The B&R Bar is literally the closest thing to the Starting Strength Bar. Matter of fact, I think most of us would agree that the B&R is just the differently-named predecessor to the Capps Starting Strength Bar; especially in the case of the original York B&R Bar. Of course both of these bars were built to Coach Rippetoe’s specifications and he tends to have only one way of doing things (the right way, obviously), so it’s no surprise they are so similar.
The B&R Bar is one of those bars I simply refuse to part with. I have many better bars in my arsenal and I rarely even touch my B&R, but I have a particular fondness for it that prevents me from selling it. Now I do have one of the original York B&R Bars and I do think that is the better version of the two (Rogue’s current B&R 2.0 being the other, but in either case I think it’s an exceptional piece of equipment. It has a great, moderate knurl on a bare steel shaft, a functional but comfortable center knurl, and a reasonable price.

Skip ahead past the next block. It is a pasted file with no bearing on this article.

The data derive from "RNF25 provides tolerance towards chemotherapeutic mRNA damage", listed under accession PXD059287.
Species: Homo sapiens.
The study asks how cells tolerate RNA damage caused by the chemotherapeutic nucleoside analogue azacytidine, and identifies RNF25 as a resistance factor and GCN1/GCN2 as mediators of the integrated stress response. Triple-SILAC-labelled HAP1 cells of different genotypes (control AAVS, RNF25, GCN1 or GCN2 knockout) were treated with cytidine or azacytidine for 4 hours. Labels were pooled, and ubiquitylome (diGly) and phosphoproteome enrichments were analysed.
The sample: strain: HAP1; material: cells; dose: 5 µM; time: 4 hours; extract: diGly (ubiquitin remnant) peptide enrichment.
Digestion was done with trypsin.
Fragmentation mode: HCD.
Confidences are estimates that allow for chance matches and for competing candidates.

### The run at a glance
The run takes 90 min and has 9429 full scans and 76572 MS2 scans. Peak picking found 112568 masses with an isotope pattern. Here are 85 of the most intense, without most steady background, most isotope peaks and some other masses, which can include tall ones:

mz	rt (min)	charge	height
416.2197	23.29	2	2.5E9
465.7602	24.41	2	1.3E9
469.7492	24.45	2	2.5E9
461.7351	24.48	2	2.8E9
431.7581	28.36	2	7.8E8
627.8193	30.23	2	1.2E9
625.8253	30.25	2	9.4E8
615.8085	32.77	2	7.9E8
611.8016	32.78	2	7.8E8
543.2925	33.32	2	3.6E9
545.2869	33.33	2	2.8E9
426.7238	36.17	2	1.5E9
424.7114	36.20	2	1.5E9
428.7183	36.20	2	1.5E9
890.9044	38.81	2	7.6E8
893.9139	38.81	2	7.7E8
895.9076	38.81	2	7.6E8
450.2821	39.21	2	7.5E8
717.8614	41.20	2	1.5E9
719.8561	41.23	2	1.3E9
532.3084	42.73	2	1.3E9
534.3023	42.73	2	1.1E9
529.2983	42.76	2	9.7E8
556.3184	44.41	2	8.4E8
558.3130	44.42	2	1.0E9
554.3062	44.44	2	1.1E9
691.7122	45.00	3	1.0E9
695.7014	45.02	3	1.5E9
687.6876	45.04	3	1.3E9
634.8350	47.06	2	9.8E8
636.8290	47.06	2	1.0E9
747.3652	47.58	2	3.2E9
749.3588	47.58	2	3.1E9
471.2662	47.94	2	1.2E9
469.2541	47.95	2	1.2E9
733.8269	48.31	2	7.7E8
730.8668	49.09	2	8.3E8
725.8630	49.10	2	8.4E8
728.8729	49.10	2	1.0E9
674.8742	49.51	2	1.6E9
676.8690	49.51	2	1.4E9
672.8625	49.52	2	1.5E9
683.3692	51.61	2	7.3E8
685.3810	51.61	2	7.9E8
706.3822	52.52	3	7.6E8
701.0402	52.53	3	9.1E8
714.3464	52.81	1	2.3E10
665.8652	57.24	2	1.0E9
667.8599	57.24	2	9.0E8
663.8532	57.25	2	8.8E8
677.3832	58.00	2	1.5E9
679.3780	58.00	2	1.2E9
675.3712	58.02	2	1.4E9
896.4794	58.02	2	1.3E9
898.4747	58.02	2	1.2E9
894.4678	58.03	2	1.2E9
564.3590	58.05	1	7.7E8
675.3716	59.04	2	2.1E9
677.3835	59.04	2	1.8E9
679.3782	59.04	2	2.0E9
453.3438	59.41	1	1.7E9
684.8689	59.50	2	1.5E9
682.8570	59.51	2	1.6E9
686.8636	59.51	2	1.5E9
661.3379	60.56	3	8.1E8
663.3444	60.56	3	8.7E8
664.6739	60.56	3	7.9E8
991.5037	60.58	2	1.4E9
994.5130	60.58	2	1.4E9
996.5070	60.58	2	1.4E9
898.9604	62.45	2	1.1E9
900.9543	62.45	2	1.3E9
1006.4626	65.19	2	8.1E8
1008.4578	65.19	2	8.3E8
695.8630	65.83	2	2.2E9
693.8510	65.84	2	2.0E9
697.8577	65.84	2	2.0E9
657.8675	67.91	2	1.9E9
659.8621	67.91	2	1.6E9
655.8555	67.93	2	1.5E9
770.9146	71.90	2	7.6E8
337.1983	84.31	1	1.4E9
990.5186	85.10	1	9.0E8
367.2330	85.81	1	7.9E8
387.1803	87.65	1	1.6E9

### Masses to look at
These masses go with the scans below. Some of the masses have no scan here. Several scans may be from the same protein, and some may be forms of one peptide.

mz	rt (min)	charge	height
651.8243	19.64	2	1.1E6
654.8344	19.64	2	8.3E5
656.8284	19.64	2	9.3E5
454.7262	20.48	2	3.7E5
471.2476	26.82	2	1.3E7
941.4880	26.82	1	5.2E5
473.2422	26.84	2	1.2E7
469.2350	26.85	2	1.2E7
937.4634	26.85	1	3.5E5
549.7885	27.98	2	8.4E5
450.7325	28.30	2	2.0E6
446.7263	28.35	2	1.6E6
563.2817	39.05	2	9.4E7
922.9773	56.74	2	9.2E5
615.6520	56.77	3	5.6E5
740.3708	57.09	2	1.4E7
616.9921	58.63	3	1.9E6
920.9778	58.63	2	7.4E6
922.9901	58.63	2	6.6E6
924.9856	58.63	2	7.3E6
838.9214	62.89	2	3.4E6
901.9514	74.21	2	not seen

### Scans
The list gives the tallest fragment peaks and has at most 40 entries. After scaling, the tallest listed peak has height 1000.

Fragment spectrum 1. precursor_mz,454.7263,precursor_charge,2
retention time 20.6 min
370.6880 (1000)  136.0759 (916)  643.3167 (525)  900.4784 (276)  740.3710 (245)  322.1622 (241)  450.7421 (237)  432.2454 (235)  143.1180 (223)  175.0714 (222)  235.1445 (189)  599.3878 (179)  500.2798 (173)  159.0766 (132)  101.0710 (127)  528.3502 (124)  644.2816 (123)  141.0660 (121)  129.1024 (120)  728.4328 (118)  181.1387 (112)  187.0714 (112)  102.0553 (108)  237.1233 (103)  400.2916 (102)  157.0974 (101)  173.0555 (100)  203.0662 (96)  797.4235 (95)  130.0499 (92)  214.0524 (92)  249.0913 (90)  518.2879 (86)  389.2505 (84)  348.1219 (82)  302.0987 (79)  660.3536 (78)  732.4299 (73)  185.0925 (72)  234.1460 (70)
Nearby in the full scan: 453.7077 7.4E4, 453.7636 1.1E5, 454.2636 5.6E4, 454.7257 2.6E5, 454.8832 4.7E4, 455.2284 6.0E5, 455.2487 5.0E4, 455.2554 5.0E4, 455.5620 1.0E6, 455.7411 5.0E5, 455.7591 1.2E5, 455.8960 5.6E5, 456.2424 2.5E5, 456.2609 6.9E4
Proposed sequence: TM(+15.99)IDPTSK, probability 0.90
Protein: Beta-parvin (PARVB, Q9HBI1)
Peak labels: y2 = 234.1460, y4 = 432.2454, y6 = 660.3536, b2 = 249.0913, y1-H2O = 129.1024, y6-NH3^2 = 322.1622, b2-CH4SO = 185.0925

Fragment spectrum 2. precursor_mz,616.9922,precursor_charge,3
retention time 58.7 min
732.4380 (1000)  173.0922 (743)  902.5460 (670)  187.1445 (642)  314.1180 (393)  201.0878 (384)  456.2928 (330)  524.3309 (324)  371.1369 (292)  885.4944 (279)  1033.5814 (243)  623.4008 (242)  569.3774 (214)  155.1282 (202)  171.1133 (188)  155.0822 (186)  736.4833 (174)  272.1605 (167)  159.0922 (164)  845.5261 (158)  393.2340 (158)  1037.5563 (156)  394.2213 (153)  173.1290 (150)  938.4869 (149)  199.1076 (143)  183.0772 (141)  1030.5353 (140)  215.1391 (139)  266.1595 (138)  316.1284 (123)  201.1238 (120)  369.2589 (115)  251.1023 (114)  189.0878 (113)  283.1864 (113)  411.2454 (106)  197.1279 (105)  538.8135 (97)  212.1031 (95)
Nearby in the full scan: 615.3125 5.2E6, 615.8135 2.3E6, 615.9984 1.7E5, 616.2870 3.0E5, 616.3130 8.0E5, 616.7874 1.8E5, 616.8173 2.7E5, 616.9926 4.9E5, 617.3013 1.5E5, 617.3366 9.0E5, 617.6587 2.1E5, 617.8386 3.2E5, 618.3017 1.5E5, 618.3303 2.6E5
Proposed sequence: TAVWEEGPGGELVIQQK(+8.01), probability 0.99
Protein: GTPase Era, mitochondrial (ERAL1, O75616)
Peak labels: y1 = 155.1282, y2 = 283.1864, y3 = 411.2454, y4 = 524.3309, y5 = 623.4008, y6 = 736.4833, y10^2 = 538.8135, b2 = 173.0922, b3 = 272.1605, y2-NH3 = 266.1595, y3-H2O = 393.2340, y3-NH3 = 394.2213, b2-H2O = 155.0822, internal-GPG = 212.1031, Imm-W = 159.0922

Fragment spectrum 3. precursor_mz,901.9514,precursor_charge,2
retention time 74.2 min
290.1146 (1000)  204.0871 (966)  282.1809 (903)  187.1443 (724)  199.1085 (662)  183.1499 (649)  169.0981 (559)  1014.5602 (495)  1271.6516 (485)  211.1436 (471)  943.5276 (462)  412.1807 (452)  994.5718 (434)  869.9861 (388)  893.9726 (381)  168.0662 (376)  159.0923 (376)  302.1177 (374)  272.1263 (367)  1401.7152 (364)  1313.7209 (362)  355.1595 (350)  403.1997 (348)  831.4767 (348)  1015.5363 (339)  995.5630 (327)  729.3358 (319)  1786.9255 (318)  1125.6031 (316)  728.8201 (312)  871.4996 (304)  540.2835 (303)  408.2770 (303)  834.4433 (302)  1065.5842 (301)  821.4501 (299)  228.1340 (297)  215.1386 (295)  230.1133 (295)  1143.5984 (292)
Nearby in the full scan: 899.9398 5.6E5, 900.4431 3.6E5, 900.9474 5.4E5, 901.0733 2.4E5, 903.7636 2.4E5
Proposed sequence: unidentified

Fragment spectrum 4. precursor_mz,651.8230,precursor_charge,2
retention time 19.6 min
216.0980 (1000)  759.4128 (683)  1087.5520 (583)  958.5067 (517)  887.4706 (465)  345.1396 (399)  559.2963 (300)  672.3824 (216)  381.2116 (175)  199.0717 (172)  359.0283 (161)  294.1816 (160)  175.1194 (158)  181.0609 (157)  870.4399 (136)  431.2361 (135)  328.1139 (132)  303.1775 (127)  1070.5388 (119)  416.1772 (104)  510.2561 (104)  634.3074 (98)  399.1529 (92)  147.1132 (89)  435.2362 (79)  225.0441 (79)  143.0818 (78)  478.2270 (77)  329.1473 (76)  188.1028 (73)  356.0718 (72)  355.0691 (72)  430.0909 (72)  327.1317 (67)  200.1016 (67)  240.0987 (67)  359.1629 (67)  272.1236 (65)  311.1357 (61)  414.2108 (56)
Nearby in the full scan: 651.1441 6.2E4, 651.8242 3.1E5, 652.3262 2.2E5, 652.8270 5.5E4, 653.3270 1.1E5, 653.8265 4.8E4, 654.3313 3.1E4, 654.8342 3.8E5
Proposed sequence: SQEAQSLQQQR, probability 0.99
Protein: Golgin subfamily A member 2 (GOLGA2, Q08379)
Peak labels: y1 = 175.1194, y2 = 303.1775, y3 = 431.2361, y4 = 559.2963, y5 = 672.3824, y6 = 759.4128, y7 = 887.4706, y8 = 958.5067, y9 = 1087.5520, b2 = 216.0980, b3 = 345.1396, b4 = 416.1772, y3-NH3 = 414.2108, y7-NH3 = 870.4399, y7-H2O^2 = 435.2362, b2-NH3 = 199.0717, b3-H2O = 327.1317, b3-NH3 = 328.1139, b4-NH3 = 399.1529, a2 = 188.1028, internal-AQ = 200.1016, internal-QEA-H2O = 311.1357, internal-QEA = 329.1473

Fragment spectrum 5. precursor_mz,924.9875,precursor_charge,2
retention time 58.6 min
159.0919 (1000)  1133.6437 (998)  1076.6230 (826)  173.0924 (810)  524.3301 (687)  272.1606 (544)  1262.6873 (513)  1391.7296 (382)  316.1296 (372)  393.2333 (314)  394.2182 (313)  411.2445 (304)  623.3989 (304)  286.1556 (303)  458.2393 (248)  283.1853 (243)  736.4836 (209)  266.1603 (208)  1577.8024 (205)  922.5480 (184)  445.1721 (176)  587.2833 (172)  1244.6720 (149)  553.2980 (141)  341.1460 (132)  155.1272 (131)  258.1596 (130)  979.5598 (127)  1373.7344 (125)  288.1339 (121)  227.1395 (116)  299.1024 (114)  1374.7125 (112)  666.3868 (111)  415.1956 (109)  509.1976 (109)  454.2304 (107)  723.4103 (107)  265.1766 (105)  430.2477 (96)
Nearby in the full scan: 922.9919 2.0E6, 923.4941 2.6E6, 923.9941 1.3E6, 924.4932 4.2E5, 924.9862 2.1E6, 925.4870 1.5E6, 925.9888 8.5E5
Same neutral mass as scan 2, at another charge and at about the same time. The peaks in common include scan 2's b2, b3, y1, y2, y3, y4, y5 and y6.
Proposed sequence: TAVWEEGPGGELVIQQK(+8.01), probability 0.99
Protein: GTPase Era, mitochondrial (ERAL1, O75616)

As you can see in the image above, the knurling on the B&R and the SS Bar is pretty much the same; both depth and pattern. Not exactly, but basically. I can absolutely see having a hard time deciding between a B&R and the SS Bar, especially if you can find a York B&R.
Starting Strength Bar versus Ohio Power Bar
I don’t want to get too carried with this particular comparison because I do not think that the Ohio Power Bar is the ideal option for the Starting Strength program when compared to the Capps SS Bar or even the B&Rs, but it is popular and it is definitely affordable so it is worth mentioning.